Damper construction

An oscillation damper (damper) is introduced into the clutch structure to protect the vehicle’s transmission from resonant torsional vibrations that occur when one of the natural frequencies of the transmission coincides with the frequency of the disturbing force caused by the pulsation of the engine’s torque.

Torsional vibration damper (a) and its inoperative (b) and working (c) position:

1 and 9 – disc linings; 2 – leaf spring; 3 – a conducted disk; 4 – friction washers; 5 – a nave of a conducted disk; 6 – an adjusting washer; 7 – spring; 8 — damper plate.

To prevent the transmission of angular oscillations from the engine to the transmission shafts, a torsional vibration damper (damper) is provided in the clutch structure. Damper springs provide elastic coupling of the clutch disc with its hub.

In the absence of torque transmission, the cutouts of the hub flange and the driven disk, in which the damper coil springs are located, coincide. Torque is transmitted from the driven disk to its hub through the damper springs. In this case, the driven disk rotates at a certain angle relative to the hub flange and friction arises between them. Thus, the energy of torsional vibrations turns into heat. The maximum angular displacement of the discs is limited by the size of the cutouts in the hub flange.

An oscillation damper (damper) is introduced into the clutch structure to protect the vehicle’s transmission from resonant torsional vibrations that occur when one of the natural frequencies of the transmission coincides with the frequency of the disturbing force caused by the pulsation of the engine’s torque.


The elastic element of the damper serves to reduce the rigidity of the transmission. In this case, the natural frequencies of the transmission are reduced and the possibility of the appearance of high-frequency resonance is eliminated. Since the minimum stiffness of the elastic element of the damper must be limited for design reasons, the transmission of the car cannot be protected from resonance at low frequencies. Therefore, in addition to the elastic element, it is necessary to introduce an energy absorber of low-frequency resonant vibrations into the damper design, usually by means of friction.

The figure shows the most common absorber circuits. The spring element 3 is used as an elastic element, tangentially located and inserted into the windows, cut in the drive disks 1 and 2 and in the flange of the driven hub 4. A clutch driven disk is fixed to the disk 1; discs 1 and 2 are interconnected by rivets 6. Gaskets 5 (a) made of steel or friction material are selected in thickness and quantity so as to provide the necessary friction moment between the leading and driven elements of the damper to absorb vibration energy during resonance.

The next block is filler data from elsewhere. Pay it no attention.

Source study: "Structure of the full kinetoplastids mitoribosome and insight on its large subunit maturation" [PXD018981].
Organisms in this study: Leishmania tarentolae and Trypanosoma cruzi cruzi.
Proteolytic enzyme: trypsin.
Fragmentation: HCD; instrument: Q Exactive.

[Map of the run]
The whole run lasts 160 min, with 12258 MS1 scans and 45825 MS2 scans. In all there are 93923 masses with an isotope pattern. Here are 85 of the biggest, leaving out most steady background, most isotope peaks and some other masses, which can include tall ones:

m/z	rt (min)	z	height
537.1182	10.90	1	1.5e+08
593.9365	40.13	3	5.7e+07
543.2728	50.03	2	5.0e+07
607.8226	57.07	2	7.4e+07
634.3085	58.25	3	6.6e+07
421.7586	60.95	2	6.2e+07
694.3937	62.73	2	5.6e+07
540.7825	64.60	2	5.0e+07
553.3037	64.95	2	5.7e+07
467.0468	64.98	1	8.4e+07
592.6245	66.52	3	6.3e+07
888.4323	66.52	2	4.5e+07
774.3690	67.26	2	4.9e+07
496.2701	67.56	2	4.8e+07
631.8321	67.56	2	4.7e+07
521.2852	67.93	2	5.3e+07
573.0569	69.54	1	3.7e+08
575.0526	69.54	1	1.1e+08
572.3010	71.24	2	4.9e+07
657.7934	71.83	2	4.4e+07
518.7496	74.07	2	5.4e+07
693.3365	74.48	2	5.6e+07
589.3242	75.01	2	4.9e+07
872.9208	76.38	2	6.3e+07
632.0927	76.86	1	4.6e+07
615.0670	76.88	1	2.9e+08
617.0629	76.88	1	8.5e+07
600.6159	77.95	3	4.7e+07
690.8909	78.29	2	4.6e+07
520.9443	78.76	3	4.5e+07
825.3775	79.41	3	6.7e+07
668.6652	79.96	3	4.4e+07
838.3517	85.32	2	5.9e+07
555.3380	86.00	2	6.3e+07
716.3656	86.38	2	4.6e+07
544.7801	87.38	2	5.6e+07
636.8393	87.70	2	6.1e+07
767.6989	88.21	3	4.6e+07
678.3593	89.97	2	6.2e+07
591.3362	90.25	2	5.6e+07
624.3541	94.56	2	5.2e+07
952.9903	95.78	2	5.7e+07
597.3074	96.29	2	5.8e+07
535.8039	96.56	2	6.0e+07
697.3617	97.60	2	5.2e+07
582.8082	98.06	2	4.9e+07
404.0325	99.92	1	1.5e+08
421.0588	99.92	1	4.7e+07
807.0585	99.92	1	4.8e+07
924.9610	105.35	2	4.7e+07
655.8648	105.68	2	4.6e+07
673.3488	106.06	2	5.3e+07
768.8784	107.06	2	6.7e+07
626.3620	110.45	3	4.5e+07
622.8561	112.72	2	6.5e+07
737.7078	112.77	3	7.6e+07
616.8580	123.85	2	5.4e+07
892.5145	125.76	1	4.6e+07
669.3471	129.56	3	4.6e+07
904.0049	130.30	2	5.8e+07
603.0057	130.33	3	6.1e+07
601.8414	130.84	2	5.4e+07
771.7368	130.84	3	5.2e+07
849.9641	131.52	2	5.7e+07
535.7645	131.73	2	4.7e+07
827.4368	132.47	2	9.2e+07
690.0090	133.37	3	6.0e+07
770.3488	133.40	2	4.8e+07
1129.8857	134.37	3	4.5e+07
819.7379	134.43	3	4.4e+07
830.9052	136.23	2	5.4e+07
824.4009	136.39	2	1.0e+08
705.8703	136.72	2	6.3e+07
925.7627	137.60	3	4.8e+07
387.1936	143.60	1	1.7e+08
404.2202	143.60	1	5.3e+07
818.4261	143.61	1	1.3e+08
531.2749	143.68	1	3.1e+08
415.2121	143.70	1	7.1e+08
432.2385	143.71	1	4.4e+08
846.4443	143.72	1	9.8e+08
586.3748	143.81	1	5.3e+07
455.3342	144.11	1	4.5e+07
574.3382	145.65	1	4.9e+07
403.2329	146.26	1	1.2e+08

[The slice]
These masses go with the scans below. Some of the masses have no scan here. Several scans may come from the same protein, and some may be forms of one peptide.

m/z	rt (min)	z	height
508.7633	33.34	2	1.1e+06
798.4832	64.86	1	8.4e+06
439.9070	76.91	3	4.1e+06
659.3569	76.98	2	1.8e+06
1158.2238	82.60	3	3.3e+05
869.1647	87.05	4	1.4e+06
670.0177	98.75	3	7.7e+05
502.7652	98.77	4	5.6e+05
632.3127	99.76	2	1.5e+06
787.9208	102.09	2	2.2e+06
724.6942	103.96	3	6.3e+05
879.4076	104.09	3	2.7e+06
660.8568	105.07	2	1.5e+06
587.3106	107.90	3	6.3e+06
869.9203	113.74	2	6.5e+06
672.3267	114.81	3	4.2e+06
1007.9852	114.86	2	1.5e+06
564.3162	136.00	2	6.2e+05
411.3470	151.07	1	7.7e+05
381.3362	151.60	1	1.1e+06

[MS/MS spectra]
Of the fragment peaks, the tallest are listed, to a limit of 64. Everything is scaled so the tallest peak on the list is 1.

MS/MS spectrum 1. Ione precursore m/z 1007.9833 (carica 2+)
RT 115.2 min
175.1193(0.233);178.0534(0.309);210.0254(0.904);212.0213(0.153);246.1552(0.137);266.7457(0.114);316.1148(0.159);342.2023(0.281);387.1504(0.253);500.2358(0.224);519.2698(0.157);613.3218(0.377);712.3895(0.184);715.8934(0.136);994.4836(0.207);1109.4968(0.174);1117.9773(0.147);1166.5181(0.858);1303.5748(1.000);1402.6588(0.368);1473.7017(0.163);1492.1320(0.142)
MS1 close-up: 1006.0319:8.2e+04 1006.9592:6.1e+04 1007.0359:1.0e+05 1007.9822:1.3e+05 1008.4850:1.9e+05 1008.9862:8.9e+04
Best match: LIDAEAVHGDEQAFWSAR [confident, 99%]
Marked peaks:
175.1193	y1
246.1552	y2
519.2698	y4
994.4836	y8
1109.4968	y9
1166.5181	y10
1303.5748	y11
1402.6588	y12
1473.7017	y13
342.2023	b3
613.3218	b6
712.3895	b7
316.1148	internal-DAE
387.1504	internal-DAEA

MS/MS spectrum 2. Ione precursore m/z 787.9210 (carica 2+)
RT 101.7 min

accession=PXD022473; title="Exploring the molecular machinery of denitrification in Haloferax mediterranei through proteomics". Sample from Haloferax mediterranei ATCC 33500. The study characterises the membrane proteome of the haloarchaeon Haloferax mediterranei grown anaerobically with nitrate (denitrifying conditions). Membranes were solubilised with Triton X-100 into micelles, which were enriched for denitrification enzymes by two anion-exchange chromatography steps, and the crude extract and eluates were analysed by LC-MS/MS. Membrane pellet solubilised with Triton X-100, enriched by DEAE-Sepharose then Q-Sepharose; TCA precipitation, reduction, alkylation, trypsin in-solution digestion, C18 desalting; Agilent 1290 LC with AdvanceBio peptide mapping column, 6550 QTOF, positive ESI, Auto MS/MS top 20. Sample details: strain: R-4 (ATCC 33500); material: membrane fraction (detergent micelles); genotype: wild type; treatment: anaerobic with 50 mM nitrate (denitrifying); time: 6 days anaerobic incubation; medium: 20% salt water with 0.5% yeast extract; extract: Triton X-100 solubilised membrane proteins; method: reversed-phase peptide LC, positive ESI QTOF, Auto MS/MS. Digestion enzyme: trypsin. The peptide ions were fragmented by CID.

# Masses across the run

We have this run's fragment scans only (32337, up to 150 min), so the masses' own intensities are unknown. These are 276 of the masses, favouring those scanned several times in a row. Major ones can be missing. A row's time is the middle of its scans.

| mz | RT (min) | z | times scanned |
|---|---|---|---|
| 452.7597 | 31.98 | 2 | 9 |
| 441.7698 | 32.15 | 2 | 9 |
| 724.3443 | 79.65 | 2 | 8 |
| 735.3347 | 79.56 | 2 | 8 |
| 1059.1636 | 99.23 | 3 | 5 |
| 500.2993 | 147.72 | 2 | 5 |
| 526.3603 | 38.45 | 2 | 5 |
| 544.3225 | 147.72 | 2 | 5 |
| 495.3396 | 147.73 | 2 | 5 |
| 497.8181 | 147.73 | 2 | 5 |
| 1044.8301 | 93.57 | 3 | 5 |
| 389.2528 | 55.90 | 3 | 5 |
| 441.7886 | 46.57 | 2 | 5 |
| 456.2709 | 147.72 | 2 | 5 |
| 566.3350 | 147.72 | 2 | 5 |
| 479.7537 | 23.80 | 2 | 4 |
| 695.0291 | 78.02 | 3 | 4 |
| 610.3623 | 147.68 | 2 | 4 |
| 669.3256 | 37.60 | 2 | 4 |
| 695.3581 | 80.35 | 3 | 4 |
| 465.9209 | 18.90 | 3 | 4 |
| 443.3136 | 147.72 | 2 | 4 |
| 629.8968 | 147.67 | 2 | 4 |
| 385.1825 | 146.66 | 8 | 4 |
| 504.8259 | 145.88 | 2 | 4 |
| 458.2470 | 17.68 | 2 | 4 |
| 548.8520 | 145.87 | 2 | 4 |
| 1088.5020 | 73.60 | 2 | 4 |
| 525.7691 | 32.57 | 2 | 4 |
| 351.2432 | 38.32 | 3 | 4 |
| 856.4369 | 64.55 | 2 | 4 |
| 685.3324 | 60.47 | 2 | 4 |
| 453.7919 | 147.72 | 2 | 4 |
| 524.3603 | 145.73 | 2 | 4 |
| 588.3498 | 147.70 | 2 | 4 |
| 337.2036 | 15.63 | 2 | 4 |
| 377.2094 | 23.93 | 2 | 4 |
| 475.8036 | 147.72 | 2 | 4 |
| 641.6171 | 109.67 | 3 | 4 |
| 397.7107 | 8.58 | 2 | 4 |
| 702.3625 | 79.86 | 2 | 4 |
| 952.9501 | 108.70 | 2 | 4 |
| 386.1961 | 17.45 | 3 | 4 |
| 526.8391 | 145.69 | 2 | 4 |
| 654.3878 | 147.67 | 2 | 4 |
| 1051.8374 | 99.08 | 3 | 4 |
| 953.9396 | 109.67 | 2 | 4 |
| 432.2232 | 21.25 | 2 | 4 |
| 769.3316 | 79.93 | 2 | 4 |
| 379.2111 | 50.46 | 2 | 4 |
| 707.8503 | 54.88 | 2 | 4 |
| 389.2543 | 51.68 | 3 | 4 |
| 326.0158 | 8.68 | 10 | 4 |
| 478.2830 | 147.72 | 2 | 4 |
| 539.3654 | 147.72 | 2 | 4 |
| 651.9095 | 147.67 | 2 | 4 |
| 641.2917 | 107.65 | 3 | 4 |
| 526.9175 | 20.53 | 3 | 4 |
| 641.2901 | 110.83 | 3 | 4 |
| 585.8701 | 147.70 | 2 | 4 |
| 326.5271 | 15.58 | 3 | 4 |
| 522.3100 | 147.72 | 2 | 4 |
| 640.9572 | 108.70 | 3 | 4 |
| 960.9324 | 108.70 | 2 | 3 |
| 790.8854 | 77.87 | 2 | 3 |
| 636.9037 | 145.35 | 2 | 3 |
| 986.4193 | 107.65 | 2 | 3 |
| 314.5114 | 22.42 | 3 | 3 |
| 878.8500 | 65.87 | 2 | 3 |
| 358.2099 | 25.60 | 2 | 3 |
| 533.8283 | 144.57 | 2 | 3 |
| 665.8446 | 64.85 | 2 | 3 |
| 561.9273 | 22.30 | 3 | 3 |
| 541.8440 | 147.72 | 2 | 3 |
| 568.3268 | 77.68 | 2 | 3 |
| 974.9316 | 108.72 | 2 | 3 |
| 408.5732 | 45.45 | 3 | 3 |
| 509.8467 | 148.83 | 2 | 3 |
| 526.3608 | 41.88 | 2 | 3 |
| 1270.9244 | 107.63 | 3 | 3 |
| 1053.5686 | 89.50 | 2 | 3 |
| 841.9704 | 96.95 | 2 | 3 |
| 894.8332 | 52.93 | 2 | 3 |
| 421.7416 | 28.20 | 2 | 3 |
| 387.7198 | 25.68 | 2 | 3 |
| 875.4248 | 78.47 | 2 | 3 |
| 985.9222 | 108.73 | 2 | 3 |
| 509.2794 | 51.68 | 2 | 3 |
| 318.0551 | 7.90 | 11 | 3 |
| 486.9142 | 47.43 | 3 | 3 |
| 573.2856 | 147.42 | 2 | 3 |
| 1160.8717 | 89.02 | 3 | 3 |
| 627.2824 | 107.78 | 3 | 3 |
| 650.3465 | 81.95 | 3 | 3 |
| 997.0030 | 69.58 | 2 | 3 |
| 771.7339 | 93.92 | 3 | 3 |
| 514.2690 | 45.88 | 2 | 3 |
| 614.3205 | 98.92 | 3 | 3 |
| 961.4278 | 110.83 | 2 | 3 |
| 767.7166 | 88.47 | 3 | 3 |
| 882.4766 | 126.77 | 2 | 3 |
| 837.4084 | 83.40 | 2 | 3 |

In truck couplings, instead of gaskets 5, spring rings 7 (b) are usually installed, which when pulled together with rivets create the axial force necessary to obtain a certain moment of friction. In this case, when assembling the damper, such precise adjustment of the friction moment is not required as in the first embodiment.

Structural diagrams of absorbers in a vehicle transmission.

For more effective damping of oscillations, sometimes dampers are designed with variable stiffness: first, stiffness is less, and then it increases. Such a change in the initial stiffness is achieved by the fact that at first only part of the springs 3 comes into operation, and then all the others. To do this, the length of the windows in the hub flange and in the driven discs into which the springs 3 are inserted make it smaller than the rest of the windows. The ultimate moment Mmax, twisting the damper to the stop and limiting its minimum stiffness, is usually chosen equal to the moment determined by the grip weight of the car with an adhesion coefficient of 0.8, that is:

Devices providing clean clutch release.

Protection of the vehicle’s transmission from inertial loads is ensured by the correct choice of clutch safety factor. A further reduction in the inertial loads transmitted from the engine to the transmission can be achieved by limiting the sharpness of engaging the clutch or by introducing a hydrodynamic clutch. The damper (damper) with a small number of revolutions of the engine crankshaft reduces the inertial moment transmitted from the engine to the transmission by 10-15%. When the number of revolutions exceeds 2500 per minute, the inertial moment decreases with the absorber only by 5-6%.


Complete disconnection of the engine from the transmission is achieved by the presence of a gap between the clutch discs in the off state. In single-disk clutches, in the absence of shutdown levers forcing the pressure plate forcibly, a weak spring 2 is used to pull the pressure disk 1 away from the follower when the clutch is disengaged (a). In double-disk clutches, the middle drive disk 4 at the time the clutch is turned off is repelled from the flywheel by a weak twisted or leaf spring 3 (b) and rests against the bolt 5, screwed into the clutch housing 6.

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Author: delfi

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